In all of the examples thus far, the drug target has been a human protein The gene encoding that human protein has generally NOT undergone mutation during the patient’s life However, in the areas of infectious diseases and cancer, the drug target is often a non-human protein Cancer: Tumor DNA Infectious Diseases: Viral genotype e.g., HIV, HBV, HCV

67 HER-2 Protein and Herceptin
Herceptin (trastuzumab): Metastatic breast cancer Targets tumor cells that over-express the human epidermal growth factor receptor 2 (HER2) protein Best response attained in women who over-express the HER2 protein HER-2 over-expression in breast cancer cells should be done before patients receive the drug

68 Herceptin: Prescribing Information
HERCEPTIN (Trastuzumab) as a single agent is indicated for the treatment of patients with metastatic breast cancer whose tumors overexpress the HER2 protein and who have received one or more chemotherapy regimens for their metastatic disease. HERCEPTIN should be used in patients whose tumors have been evaluated with an assay validated to predict HER2 protein overexpression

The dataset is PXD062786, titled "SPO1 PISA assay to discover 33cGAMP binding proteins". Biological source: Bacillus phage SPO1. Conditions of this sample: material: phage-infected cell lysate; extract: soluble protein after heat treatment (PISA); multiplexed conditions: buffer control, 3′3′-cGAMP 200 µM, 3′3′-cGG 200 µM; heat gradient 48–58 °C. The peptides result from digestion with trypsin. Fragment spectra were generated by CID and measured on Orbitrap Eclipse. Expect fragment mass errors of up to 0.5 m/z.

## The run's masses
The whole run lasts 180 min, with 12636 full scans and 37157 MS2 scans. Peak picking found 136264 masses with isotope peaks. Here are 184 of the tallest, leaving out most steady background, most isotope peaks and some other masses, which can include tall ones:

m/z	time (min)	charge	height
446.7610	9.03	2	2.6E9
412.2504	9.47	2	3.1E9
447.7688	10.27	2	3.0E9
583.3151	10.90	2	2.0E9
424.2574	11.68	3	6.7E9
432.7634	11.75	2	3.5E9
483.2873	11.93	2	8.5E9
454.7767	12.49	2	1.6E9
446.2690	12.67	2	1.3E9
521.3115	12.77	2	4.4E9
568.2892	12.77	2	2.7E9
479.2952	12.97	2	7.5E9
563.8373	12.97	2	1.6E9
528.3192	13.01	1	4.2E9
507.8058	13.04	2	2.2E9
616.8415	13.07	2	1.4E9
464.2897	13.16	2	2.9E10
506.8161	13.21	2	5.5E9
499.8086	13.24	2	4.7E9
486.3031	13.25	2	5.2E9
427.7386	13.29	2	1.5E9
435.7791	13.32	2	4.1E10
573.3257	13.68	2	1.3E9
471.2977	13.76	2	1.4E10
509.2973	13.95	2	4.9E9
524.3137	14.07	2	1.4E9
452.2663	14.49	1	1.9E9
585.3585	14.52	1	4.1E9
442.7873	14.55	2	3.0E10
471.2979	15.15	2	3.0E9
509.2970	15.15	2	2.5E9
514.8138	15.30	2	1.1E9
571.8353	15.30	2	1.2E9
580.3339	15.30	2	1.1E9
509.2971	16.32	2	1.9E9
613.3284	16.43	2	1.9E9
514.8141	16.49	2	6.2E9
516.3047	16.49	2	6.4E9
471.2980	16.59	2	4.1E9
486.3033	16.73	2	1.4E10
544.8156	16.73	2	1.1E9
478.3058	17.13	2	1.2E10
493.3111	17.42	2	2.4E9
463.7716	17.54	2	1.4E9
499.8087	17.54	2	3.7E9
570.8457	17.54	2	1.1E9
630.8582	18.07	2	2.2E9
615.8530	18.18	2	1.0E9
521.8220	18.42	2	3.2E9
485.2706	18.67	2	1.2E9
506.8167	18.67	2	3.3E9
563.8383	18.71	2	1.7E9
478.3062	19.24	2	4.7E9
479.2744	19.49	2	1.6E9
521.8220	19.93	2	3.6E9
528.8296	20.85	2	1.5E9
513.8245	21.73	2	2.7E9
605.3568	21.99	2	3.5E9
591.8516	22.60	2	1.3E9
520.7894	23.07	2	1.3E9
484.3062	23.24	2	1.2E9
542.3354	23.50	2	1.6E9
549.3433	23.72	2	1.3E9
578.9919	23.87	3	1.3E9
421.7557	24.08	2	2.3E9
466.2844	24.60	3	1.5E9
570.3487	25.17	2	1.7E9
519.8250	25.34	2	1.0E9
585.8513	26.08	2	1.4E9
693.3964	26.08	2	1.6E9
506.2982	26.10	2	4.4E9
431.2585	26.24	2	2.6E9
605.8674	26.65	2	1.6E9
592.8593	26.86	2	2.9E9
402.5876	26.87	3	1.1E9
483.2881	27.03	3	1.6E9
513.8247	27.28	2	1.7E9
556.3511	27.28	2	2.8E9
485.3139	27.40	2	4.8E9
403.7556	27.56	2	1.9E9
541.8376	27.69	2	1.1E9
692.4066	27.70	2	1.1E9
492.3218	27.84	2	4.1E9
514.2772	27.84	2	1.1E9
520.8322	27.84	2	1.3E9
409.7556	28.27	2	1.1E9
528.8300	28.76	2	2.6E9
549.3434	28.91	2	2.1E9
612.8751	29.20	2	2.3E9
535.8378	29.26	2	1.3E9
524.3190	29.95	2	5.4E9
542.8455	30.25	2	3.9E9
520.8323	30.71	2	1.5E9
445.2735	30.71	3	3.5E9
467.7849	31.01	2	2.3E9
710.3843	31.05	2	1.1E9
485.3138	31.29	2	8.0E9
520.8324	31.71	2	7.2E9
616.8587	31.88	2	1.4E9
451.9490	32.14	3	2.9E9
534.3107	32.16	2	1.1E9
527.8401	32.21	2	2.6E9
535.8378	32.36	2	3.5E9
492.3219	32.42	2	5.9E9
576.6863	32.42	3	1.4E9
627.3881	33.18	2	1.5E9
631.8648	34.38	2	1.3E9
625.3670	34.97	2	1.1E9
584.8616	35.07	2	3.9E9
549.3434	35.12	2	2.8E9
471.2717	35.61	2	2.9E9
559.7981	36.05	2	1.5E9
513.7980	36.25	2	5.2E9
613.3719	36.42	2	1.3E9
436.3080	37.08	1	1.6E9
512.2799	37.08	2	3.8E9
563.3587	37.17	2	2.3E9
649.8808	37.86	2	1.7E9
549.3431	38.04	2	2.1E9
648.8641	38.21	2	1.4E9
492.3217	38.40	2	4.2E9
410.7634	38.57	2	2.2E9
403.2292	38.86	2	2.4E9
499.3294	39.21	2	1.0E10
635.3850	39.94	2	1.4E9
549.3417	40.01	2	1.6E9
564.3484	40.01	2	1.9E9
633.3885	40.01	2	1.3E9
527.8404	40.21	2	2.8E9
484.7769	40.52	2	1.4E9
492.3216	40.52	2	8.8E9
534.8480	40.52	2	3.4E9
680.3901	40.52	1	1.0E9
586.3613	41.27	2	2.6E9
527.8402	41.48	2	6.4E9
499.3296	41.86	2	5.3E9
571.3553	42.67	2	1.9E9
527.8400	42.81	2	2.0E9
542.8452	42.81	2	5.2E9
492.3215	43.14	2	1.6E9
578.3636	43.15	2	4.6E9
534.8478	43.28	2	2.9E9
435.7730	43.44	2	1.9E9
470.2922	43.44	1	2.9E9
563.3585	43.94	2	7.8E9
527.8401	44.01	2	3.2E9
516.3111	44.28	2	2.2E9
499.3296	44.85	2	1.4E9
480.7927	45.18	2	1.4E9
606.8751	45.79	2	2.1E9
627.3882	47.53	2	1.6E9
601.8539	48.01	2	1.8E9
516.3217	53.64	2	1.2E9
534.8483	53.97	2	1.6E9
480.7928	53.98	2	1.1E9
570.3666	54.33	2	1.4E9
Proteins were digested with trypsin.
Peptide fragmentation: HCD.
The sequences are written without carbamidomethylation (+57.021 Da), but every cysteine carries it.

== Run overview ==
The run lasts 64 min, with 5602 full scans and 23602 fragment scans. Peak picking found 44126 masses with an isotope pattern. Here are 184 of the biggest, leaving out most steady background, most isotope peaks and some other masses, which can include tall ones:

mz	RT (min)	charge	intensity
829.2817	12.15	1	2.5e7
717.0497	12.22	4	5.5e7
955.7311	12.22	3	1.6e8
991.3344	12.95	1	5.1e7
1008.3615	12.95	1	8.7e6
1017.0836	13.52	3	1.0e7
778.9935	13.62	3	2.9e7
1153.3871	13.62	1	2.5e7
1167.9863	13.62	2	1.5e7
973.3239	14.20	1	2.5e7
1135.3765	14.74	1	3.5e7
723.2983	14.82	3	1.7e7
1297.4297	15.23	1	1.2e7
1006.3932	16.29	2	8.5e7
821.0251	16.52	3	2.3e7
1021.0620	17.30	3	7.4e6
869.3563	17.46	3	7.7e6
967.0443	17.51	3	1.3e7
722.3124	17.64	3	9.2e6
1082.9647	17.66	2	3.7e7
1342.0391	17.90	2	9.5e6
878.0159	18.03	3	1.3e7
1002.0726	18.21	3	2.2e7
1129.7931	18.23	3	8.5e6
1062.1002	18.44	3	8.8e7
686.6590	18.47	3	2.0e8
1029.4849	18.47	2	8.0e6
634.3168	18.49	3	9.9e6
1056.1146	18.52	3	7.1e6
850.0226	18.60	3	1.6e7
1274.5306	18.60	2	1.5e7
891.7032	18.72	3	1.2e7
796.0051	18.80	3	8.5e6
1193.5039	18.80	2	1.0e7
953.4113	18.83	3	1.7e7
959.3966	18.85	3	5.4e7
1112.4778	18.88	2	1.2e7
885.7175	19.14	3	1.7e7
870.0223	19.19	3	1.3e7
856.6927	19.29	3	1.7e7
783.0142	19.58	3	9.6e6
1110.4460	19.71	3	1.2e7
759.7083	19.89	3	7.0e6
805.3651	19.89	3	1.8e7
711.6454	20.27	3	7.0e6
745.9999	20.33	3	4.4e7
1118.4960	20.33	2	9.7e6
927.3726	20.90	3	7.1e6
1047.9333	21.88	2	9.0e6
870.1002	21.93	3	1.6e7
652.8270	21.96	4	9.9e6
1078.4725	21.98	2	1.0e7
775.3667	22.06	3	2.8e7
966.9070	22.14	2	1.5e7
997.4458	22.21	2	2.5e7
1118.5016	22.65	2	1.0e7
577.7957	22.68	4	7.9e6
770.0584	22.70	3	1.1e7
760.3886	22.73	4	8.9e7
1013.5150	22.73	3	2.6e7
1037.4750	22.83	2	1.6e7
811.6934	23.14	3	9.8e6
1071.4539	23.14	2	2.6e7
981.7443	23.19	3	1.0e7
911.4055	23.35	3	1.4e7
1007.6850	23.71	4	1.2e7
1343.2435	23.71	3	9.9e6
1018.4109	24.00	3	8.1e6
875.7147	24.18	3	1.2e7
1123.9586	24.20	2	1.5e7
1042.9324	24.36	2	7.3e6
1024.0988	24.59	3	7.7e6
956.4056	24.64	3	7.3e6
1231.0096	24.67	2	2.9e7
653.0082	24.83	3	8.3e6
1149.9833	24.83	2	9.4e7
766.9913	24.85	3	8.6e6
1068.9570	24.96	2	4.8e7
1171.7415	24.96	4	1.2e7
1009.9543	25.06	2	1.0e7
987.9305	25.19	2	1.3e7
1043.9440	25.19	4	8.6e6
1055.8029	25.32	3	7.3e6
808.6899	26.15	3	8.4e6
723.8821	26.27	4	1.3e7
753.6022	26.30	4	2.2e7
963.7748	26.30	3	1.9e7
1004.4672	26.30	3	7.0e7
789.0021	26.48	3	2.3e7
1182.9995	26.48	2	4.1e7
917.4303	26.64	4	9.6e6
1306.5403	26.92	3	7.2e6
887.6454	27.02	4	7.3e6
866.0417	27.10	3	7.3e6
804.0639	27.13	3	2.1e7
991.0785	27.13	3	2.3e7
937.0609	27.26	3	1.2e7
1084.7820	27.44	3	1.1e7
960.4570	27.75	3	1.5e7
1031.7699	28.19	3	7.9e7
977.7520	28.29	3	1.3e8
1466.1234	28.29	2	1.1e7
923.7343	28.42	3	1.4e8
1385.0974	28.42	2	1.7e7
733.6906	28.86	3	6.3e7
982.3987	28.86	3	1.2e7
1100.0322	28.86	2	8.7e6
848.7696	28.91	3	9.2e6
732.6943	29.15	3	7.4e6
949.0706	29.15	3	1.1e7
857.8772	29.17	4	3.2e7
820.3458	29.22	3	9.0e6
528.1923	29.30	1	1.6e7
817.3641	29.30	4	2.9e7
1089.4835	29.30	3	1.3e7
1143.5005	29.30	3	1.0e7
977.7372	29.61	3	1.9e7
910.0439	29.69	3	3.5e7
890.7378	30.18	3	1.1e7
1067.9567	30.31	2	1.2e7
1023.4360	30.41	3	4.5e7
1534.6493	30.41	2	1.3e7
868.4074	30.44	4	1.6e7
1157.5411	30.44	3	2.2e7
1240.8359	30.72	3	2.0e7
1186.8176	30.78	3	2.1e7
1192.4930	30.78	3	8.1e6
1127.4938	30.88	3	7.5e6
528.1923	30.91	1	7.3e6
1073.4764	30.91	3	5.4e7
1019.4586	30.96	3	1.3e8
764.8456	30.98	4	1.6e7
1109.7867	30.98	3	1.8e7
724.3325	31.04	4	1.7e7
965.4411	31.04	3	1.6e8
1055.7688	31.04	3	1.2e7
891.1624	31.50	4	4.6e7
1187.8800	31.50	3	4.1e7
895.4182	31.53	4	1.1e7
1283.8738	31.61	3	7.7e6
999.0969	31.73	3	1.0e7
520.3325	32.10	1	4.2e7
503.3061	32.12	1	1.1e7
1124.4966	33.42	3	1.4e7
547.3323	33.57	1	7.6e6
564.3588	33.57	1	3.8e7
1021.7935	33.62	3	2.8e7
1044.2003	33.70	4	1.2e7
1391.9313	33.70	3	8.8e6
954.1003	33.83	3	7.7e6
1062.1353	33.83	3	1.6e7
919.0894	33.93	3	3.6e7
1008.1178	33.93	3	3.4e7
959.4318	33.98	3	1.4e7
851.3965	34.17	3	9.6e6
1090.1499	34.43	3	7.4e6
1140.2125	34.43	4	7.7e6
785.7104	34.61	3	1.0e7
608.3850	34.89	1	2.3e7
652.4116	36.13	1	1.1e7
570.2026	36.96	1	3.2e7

69 Hepatitis C Interferon--2b and ribavirin are used to treat patients with hepatitis C virus Different mutations exist in the hepatitis C virus Knowledge of a person’s hepatitis C genotype may help play a role in the therapeutic decision-making process

70 HIV and Antiretroviral Drugs
Resistance to antiretroviral agents hinders the management of HIV disease In the virus, mutations occur which confer drug resistance Knowledge of viral genotype (or phenotype) can help guide the selection of antiretroviral therapy

71 Challenges Facing the Field of Pharmacogenomics
Multiple studies, but literature is inconclusive in some instances Genetics accounts for an insufficient percentage of response variability for a given drug Few studies documenting genotype-guided therapy is better than the “usual care” approach Few “point-of-care” tests available to determine a person’s genetic make-up or protein expression

72 Potential Reasons for Discrepancies